Risi for Bisi

This recipe is definitely not the tip top choice for someone with diabetes, since it involves a lot of starchy white rice. But it is one of Bisi’s favorite dishes—partly because of its cheesy, comforting deliciousness, and partly because it shares her name. So I still make it for her now and then. We found it one day when she asked me whether there were any other Bisis out there. We did a Google search together, and up popped a recipe for “Risi e Bisi” (Italian rice and peas). The version I make is adapted from Martha Rose Shulman’s Recipes for Health in The New York Times—a great resource in general. 

About 7 cups chicken or vegetable stock, as needed
2 tablespoons extra virgin olive oil
1/2 cup minced onion or spring onion
Salt, preferably kosher salt, to taste
1 1/2 cups arborio or carnaroli rice
1 garlic clove, minced
1/2 cup dry white wine, such as pinot grigio or sauvignon blanc
A package of frozen petite peas
2 sweet Italian sausages
Freshly ground pepper
2 tablespoons chopped fresh parsley
1/2 cup grated Parmesan cheese

1. Put your stock or broth into a saucepan, and bring it to a simmer over low heat with a ladle nearby or in the pot. Make sure the broth is well seasoned.
2. Heat the oil in a wide, heavy nonstick skillet or saucepan over medium heat. Add the onion and 1/2 teaspoon salt, and cook gently until tender and translucent, about five minutes. Add the rice and garlic, and stir until the grains of rice are separate and beginning to crackle. Add the wine, and stir until it has been absorbed. Begin adding the simmering stock two ladlefuls (about 1/2 cup) at a time. The stock should just cover the rice and should be bubbling, not too slowly nor too quickly. Cook, stirring often, until the liquid is about absorbed. Add another ladleful or two of the stock, and continue to cook in this fashion, adding more stock when the rice is almost dry and stirring, for 10 minutes. Taste now and correct seasoning.
3. Meanwhile, cut the casing off the two sausages, and cook them in a frying pan, breaking them up into small pieces.
4. Add another ladleful or two of stock to the rice.  Add the frozen peas. Stir in the pepper, parsley, sausage, and the Parmesan, and remove from the heat. The mixture should be creamy (add more stock if it is not). Stir once, and serve right away.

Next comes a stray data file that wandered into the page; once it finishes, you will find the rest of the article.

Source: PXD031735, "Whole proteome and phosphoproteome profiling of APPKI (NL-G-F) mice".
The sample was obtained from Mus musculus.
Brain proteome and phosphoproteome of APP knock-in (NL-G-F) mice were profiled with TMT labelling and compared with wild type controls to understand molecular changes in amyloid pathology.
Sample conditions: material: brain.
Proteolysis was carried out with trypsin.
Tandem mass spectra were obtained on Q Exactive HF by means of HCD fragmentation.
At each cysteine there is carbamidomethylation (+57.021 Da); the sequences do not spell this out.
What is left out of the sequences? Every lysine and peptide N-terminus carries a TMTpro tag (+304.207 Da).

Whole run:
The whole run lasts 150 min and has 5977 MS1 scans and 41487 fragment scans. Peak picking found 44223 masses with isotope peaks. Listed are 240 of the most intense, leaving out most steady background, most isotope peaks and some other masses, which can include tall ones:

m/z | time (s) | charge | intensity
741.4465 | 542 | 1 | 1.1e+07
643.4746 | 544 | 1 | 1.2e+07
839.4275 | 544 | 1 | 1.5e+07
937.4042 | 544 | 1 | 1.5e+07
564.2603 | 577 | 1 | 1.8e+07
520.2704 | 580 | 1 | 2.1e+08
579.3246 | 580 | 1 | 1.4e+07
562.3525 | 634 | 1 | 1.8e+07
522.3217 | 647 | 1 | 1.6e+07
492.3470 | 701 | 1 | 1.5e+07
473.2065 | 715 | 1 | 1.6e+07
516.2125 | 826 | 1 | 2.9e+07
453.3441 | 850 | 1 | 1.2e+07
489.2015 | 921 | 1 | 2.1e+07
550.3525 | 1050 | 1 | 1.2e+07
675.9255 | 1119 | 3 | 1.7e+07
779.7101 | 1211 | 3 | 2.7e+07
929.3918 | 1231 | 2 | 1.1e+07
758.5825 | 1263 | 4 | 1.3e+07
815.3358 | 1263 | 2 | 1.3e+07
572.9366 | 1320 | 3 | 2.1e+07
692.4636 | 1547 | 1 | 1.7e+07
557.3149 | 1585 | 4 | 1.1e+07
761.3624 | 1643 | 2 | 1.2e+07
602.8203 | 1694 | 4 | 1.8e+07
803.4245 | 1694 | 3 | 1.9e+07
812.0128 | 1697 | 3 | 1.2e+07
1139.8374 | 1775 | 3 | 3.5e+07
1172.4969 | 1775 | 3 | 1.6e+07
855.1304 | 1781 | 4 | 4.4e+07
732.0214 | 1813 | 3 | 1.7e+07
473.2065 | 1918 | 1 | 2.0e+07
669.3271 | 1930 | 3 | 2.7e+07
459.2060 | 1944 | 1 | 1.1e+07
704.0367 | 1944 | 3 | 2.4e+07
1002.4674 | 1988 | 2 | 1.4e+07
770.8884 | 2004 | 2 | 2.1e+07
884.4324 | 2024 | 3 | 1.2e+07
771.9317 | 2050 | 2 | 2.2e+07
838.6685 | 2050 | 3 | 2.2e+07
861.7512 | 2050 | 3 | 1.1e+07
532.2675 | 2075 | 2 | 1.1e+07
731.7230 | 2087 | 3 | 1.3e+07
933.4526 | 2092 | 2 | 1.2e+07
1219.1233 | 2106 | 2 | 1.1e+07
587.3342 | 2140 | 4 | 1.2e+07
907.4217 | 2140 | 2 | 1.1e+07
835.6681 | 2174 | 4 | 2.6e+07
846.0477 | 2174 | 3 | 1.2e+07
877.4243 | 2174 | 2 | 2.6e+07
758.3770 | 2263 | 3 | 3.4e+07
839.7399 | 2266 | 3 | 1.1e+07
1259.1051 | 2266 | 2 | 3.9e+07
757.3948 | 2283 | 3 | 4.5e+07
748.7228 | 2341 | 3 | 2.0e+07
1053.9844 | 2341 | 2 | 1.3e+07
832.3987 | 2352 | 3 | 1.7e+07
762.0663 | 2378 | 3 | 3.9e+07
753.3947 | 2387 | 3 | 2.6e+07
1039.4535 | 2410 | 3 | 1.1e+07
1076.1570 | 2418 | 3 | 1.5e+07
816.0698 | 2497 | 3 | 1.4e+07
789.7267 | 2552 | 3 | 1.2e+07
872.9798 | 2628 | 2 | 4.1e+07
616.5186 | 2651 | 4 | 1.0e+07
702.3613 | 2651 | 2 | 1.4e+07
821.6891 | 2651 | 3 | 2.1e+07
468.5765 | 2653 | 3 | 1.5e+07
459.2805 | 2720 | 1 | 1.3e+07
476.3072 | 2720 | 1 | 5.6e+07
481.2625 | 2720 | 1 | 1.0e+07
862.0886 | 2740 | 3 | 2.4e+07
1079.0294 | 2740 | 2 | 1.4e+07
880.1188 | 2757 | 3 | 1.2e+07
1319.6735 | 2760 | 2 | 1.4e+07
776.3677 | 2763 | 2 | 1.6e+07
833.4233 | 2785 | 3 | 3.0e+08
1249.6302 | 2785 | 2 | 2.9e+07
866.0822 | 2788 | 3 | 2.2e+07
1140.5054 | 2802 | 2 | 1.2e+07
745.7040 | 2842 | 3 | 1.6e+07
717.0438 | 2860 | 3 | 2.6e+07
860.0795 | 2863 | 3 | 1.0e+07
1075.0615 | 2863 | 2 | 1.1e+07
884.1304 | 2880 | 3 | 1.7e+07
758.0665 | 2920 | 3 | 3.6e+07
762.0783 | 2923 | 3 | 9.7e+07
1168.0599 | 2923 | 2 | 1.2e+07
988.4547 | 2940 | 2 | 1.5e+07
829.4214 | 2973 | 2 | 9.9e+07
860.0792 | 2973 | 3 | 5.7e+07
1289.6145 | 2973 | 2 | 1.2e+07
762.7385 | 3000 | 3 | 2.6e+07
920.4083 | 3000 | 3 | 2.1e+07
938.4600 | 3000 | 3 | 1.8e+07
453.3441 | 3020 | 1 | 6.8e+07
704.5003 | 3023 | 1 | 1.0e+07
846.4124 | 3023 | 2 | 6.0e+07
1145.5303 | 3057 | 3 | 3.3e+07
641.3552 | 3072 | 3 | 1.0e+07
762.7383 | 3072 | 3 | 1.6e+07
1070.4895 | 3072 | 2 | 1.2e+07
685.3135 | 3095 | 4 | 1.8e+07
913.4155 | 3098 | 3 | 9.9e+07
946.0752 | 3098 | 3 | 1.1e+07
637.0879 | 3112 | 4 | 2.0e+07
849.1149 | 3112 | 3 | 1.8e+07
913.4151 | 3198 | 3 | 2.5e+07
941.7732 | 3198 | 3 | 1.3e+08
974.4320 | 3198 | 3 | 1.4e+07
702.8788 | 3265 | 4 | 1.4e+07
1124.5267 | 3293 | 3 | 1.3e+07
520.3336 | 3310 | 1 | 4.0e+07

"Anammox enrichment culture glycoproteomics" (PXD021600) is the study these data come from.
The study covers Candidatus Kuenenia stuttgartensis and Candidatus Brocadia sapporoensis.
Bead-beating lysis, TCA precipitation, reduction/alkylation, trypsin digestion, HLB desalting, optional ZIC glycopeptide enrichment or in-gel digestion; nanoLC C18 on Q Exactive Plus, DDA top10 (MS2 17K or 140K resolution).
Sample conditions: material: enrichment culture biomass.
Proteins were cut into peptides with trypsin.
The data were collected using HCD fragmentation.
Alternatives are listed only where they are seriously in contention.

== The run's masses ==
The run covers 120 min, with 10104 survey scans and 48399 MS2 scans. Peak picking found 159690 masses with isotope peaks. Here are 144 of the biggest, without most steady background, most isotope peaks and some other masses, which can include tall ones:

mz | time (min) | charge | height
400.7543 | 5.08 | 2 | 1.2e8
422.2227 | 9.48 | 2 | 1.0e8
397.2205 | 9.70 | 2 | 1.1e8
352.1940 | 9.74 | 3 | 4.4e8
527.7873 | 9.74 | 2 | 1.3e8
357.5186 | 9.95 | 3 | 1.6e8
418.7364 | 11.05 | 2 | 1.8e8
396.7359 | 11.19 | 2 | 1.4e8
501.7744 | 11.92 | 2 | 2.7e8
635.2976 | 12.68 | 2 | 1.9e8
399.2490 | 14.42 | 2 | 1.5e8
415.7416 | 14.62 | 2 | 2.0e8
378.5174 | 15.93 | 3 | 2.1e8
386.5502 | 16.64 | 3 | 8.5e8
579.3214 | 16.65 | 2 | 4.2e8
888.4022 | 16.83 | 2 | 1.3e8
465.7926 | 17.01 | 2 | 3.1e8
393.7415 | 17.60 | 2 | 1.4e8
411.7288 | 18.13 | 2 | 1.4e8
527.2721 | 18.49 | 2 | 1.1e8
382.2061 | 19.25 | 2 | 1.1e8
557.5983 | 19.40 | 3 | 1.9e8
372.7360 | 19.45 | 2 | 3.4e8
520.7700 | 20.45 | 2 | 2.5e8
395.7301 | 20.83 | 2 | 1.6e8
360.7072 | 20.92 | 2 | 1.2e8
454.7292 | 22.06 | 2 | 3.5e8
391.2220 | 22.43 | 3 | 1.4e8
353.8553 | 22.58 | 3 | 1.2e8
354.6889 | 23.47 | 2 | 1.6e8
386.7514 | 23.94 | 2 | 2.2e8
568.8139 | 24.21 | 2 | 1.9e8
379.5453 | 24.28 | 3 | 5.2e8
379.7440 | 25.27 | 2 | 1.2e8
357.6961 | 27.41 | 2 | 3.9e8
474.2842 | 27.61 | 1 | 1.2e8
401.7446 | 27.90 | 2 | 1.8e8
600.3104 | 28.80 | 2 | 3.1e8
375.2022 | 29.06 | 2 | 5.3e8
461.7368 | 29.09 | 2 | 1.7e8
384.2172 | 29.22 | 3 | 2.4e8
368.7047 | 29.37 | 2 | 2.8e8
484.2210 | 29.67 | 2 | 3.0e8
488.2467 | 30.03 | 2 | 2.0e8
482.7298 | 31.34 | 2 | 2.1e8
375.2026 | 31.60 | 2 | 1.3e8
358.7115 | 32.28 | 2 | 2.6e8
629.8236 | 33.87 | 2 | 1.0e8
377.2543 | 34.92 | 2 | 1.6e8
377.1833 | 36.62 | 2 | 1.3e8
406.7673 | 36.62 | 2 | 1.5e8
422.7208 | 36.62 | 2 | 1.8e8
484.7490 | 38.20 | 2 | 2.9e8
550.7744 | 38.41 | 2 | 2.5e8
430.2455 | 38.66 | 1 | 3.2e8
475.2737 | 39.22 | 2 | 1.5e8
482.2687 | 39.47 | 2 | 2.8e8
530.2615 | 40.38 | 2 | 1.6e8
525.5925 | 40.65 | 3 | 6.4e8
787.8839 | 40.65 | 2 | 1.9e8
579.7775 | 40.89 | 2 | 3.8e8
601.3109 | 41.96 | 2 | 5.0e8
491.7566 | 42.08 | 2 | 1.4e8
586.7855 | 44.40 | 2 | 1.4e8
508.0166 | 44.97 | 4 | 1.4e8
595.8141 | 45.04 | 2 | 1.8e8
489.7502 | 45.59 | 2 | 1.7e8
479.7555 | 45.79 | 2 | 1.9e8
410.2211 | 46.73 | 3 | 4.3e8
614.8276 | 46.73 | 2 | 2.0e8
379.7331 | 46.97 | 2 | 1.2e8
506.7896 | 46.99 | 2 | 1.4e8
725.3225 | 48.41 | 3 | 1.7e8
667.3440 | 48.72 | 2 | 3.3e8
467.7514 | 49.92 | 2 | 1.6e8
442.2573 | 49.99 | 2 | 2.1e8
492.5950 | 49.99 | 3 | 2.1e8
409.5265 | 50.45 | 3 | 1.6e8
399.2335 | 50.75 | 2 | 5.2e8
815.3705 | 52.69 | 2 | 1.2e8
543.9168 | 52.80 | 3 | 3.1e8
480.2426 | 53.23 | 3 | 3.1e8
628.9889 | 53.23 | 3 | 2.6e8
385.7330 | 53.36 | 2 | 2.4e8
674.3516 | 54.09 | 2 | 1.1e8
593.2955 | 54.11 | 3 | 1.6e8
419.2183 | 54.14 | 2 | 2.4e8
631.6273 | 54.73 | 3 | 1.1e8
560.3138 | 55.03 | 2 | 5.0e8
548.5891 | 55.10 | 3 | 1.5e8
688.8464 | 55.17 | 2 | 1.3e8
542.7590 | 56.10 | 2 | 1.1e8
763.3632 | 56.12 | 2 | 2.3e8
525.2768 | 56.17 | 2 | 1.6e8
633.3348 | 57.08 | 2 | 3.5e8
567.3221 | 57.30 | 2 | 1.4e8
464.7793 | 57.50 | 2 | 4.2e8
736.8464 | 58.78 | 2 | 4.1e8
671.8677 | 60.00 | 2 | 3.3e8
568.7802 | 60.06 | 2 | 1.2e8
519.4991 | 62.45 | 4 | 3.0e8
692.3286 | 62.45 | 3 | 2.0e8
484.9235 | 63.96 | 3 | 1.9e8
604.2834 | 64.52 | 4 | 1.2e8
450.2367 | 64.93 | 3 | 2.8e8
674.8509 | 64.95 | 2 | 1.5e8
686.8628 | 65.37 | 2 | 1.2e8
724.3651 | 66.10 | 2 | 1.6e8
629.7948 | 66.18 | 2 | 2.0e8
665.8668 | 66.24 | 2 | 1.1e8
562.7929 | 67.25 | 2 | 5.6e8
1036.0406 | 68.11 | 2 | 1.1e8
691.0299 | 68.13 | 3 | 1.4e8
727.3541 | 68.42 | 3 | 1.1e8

Serves four to six

Thursday, January 3, 2013

Back to a New Reality

After Bisi’s diagnosis, she and I left Block Island on a Monday and returned on Friday, five days later. But it felt more like five years. So much had changed for Bisi and for us—it was hard not to think of the world as BD (before diabetes) and AD.  My Mom and Jamie picked us up at the ferry, smiling and waving excitedly from the pier as the ferry docked. I told Jamie: “That was one of the longest weeks of my life. Did it feel like a long week to you?” “No, it felt really short!” At least someone had been having a good time. My Mom and her friends had kept Jamie busy swimming, fishing, eating out, and playing games. But Jamie was clearly very concerned about his little sister, treating her with a tentativeness and delicacy that has dissipated a bit since. The kids love playing elaborate imaginary games with their stuffed animals—games like school or animal football (“Lobster passes to Ellie; she breaks Lambie’s tackle and scores!”). Bisi brought back a stuffed dinosaur she’d picked out for Jamie at the hospital; and he gave her a stuffed lobster he’d bought on the island. They incorporated the new animals into their playing and adjusted the game to play animal hospital, complete with blood sugar tests and insulin injections.

What I realized during that week on Block Island was how many of our rituals revolved around food, and how much I would miss the easy freedom of grabbing a quick meal or snack for Bisi without having to worry about blood sugar or shots or tests. On Block Island, one of our rituals was going to get Payne’s donuts (for me, this was a daily ritual, but I justified it by the fact that we’re only there for 2 weeks a summer). The donuts were total heaven if you got them fresh out of the fryolator—crispy on the outside, soft on the inside, and coated with cinnamon or sugar (granulated, not powdered). But now suddenly they seemed like hazardous “carb bombs,” as Jamie called them. Another ritual was picking blackberries and cooking a cream and sugar laden blackberry pie. Another was going to the local ice cream parlor for brownie sundaes or rainbow sherbet. This makes it sound like all our food rituals revolved around sugar; before Bisi’s diagnosis I had never stopped to analyze the strong correlation between food rituals and sugar, or worried about how many of those rituals we’d developed.